Objects in Flash
In this section, we introduce object-oriented programming in Flash. We also demonstrate dynamic positioning (i.e., moving an object). We create two boxes. Each time you click on the left box, the right box will move to the left.
Start by creating a new Flash document named Box.fla. Set the movie’s dimensions to 230 px wide and 140 px high. On the stage, draw a 100-px-wide blue box with a black
outline and convert it into a movie-clip symbol. You can name this symbol box, but that is not necessary. Next, select the box on the stage and delete it, leaving the stage empty. This step ensures that the box will be added using the ActionScript code and that the box is not already on the stage. Now, create a new ActionScript File from the File > New menu, save it as BoxCode.as in the same directory as Box.fla, and add the code in Fig. 17.3.
The properties x and y refer to the respective x- and y-coordinates of the boxes. The two imports (lines 5–6) at the top of the code allow for the code to utilize those two classes, which in this case are MouseEvent and Sprite, both of which are built-in Flash classes. Inside the class, the two Box instances are declared. By declaration of the two Box objects at the beginning of the class (lines 11–12), they become instance variables and have scope through the entire class. Once the boxes have been allocated positions (lines 18–21), they must be placed on the stage using the addChild function (lines 23–24). The function handleClick is called every time the user clicks box1. The addEventListener function, which is invoked by box1, specifies that handleClick will be called whenever box1 is clicked (line 27).
1 // Fig. 17.2: BoxCode.as
2 // Object animation in ActionScript.
5 import flash.events.MouseEvent; // import MouseEvent class
6 import flash.display.Sprite; // import Sprite class
8 public class BoxCode extends Sprite
10 // create two new box objects
11 public var box1 = new Box();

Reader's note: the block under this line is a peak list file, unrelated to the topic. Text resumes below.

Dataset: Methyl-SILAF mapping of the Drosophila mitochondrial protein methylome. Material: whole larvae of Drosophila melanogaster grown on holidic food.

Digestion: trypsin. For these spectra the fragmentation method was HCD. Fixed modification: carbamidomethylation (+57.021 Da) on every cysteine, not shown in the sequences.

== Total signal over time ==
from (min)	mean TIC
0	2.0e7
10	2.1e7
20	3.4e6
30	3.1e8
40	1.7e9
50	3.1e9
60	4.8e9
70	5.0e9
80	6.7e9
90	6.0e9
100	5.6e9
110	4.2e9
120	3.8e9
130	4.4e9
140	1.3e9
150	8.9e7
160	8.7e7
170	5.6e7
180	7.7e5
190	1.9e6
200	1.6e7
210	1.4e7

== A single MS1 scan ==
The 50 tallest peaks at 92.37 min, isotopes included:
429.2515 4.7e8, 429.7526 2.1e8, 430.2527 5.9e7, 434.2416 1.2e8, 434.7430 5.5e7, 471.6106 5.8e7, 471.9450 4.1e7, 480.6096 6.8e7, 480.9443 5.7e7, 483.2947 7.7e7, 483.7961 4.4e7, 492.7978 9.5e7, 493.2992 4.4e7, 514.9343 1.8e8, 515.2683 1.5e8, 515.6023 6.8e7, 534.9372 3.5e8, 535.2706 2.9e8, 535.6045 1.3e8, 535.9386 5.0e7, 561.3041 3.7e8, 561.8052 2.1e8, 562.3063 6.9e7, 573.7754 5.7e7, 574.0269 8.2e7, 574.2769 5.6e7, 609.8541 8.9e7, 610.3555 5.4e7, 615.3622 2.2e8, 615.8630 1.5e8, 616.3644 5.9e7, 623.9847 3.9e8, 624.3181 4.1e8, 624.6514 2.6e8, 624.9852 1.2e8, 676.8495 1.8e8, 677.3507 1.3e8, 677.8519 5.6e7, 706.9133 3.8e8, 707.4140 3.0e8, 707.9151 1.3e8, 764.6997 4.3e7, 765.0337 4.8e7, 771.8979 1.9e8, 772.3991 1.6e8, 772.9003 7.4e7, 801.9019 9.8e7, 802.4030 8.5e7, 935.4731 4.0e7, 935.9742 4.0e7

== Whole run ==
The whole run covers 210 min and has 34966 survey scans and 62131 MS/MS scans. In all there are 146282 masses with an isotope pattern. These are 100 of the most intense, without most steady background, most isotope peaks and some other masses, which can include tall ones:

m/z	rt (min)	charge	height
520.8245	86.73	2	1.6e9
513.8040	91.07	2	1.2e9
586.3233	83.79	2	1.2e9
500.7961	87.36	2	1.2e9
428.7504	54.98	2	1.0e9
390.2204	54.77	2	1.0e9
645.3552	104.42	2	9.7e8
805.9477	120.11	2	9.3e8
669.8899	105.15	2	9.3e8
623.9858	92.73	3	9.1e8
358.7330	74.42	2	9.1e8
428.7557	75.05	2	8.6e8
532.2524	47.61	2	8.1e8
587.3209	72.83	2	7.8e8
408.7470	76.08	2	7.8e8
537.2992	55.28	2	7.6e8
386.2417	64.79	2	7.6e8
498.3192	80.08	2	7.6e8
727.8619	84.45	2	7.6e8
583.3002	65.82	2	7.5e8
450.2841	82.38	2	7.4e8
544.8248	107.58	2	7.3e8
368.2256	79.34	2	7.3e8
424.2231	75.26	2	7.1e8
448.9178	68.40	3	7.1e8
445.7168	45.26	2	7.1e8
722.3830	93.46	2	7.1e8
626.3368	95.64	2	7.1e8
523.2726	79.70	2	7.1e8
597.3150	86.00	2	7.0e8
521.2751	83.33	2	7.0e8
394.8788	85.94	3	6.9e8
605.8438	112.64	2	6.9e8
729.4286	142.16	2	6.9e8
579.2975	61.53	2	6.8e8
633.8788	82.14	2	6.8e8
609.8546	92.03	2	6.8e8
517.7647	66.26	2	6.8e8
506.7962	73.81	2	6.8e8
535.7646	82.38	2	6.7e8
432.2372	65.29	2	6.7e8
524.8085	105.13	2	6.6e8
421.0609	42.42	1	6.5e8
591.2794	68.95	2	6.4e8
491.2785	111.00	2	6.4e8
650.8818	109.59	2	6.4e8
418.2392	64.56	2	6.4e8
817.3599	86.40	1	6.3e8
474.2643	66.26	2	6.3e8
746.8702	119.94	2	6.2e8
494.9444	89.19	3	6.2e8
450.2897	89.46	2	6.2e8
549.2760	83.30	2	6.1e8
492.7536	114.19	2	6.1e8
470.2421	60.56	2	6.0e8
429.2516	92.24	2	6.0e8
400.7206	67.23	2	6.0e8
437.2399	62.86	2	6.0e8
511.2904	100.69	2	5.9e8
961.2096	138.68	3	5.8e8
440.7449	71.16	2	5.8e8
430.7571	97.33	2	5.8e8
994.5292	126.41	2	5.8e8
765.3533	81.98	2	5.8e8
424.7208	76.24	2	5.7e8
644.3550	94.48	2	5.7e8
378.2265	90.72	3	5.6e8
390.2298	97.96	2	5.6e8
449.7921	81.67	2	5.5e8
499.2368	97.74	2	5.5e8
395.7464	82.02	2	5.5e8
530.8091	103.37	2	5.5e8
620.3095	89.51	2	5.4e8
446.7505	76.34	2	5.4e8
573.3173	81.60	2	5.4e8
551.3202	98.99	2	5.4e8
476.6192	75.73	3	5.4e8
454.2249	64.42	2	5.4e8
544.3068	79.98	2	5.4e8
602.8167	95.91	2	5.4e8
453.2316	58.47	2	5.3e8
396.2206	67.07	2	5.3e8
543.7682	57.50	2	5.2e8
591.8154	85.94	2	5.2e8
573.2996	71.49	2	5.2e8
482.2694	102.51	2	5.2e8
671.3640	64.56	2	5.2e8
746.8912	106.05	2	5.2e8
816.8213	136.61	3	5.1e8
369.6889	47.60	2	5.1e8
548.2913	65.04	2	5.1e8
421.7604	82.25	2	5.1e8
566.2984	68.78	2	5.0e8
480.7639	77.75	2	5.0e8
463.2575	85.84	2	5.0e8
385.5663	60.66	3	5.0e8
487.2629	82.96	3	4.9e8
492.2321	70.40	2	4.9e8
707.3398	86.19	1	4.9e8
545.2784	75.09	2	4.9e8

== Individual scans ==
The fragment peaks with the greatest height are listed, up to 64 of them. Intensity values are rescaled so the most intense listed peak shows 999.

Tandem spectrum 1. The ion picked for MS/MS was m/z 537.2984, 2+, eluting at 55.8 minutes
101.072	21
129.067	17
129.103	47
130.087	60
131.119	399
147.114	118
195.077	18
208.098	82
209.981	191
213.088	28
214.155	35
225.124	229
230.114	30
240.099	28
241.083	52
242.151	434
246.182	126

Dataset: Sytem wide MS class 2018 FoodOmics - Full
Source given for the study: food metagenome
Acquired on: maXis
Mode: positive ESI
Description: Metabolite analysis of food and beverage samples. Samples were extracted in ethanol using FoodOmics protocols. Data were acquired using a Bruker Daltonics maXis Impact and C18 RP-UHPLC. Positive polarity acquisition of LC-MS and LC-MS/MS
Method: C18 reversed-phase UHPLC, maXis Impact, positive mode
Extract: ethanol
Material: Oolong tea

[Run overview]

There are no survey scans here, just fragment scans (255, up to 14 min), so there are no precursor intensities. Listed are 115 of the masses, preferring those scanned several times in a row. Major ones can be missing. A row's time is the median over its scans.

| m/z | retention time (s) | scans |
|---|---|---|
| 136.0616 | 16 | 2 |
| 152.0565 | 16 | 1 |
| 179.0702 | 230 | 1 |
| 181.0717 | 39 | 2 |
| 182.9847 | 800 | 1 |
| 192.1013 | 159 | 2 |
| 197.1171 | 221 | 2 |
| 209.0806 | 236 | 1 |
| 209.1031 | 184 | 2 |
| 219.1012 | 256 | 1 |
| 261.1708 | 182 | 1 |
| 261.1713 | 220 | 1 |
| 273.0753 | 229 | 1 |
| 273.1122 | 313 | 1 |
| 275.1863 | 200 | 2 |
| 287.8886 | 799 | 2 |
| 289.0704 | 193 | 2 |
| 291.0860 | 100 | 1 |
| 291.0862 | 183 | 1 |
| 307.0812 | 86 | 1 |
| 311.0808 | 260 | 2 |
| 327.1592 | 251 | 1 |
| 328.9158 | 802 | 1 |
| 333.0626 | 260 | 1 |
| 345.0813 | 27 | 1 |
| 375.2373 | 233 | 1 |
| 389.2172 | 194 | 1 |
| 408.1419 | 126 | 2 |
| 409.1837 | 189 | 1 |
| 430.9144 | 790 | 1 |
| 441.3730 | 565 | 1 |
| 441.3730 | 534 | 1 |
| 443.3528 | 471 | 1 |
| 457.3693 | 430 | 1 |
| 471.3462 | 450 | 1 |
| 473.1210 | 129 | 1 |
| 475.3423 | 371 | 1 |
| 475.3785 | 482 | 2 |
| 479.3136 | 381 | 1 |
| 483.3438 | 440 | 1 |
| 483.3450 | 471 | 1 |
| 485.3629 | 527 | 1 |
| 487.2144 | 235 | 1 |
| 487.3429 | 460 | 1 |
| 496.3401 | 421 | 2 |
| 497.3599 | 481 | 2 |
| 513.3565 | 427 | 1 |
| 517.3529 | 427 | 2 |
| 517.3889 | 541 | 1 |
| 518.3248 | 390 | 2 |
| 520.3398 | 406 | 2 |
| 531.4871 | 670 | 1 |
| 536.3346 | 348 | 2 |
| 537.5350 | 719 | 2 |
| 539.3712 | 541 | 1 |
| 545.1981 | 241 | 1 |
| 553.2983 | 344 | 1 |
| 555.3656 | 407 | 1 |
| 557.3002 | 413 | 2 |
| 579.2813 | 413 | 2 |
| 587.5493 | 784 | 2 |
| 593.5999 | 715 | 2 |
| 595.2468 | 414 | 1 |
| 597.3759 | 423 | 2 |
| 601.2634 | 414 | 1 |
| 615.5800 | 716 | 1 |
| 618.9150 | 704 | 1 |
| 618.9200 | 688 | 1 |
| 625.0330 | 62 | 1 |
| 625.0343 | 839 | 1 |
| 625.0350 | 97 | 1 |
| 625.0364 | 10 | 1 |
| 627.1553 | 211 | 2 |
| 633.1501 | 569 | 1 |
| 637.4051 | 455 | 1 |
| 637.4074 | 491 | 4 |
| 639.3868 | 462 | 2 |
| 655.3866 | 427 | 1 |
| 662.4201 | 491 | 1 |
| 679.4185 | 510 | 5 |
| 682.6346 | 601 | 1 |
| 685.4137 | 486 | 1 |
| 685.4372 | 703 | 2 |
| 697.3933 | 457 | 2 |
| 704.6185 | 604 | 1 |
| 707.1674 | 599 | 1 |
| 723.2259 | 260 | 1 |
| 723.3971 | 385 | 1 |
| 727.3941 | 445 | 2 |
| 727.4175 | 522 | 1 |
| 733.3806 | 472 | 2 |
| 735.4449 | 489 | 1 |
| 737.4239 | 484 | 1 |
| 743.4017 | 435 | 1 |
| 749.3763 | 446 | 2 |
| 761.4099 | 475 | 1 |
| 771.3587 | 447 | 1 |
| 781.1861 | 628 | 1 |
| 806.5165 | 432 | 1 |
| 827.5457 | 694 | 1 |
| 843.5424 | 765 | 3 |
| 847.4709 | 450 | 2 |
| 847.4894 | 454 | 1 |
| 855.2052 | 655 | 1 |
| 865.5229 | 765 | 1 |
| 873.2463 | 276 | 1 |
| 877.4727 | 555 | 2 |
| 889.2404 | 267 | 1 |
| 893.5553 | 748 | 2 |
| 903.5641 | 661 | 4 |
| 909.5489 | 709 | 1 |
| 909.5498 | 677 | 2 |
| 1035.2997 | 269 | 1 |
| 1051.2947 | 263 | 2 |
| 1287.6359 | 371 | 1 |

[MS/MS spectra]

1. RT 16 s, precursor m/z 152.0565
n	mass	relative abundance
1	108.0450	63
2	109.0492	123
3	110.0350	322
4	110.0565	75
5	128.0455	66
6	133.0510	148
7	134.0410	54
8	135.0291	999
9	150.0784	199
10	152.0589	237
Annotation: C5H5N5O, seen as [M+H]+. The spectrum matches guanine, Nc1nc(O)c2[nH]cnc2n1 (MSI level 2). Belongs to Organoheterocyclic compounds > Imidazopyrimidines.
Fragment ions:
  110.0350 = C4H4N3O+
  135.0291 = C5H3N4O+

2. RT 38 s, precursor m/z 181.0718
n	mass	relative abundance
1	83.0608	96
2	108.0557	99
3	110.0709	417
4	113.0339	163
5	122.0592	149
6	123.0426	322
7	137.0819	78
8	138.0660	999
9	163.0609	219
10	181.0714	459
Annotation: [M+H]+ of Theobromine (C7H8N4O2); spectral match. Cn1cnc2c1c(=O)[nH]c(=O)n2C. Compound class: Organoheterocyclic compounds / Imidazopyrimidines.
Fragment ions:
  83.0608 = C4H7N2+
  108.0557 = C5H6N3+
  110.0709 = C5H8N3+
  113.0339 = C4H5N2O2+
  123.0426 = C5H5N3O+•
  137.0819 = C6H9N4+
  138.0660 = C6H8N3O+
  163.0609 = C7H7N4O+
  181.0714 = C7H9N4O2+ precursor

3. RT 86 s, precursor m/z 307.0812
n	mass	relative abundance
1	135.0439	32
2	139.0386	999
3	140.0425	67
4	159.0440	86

12 public var box2 = new Box();
14 // initialize Box coordinates, add Boxes
15 // to the stage and register MOUSE_DOWN event handler
16 public function BoxCode() : void
18 box1.x = 15; // set box1's x-coordinate
19 box1.y = 20; // set box1's y-coordinate
20 box2.x = 115; // set box2's x-coordinate
box2.y = 20; // set box2's y-coordinate
23 addChild( box1 ); // add box1 to the stage
24 addChild( box2 ); // add box2 to the stage
26 // handleClick is called when box1 is clicked
27 box1.addEventListener( MouseEvent.MOUSE_DOWN, handleClick );
28 } // end BoxCode constructor
30 // move box2 5 pixels to the left whenever box1 is clicked
31 private function handleClick( args : MouseEvent )
33 box2.x -= 5;
34 } // end function handleClick
35 } // end class BoxCode
36 } // end package
Fig. 17.3 | Object animation in ActionScript.
To test the code, return to Box.fla. In the Library panel, right click the Box symbol and select Linkage. In the pop-up box, check off the box next to Export for ActionScript and type Box in the space provided next to Class. Ignore Flash’s warning that a definition for this class doesn’t exist in the classpath. Once you return to the stage, go to the Property Inspector panel and in the space next to Document Class, type BoxCode and press Enter. Now, the BoxCode ActionScript file has been linked to this specific Flash document. Type <Ctrl>-Enter to test the movie.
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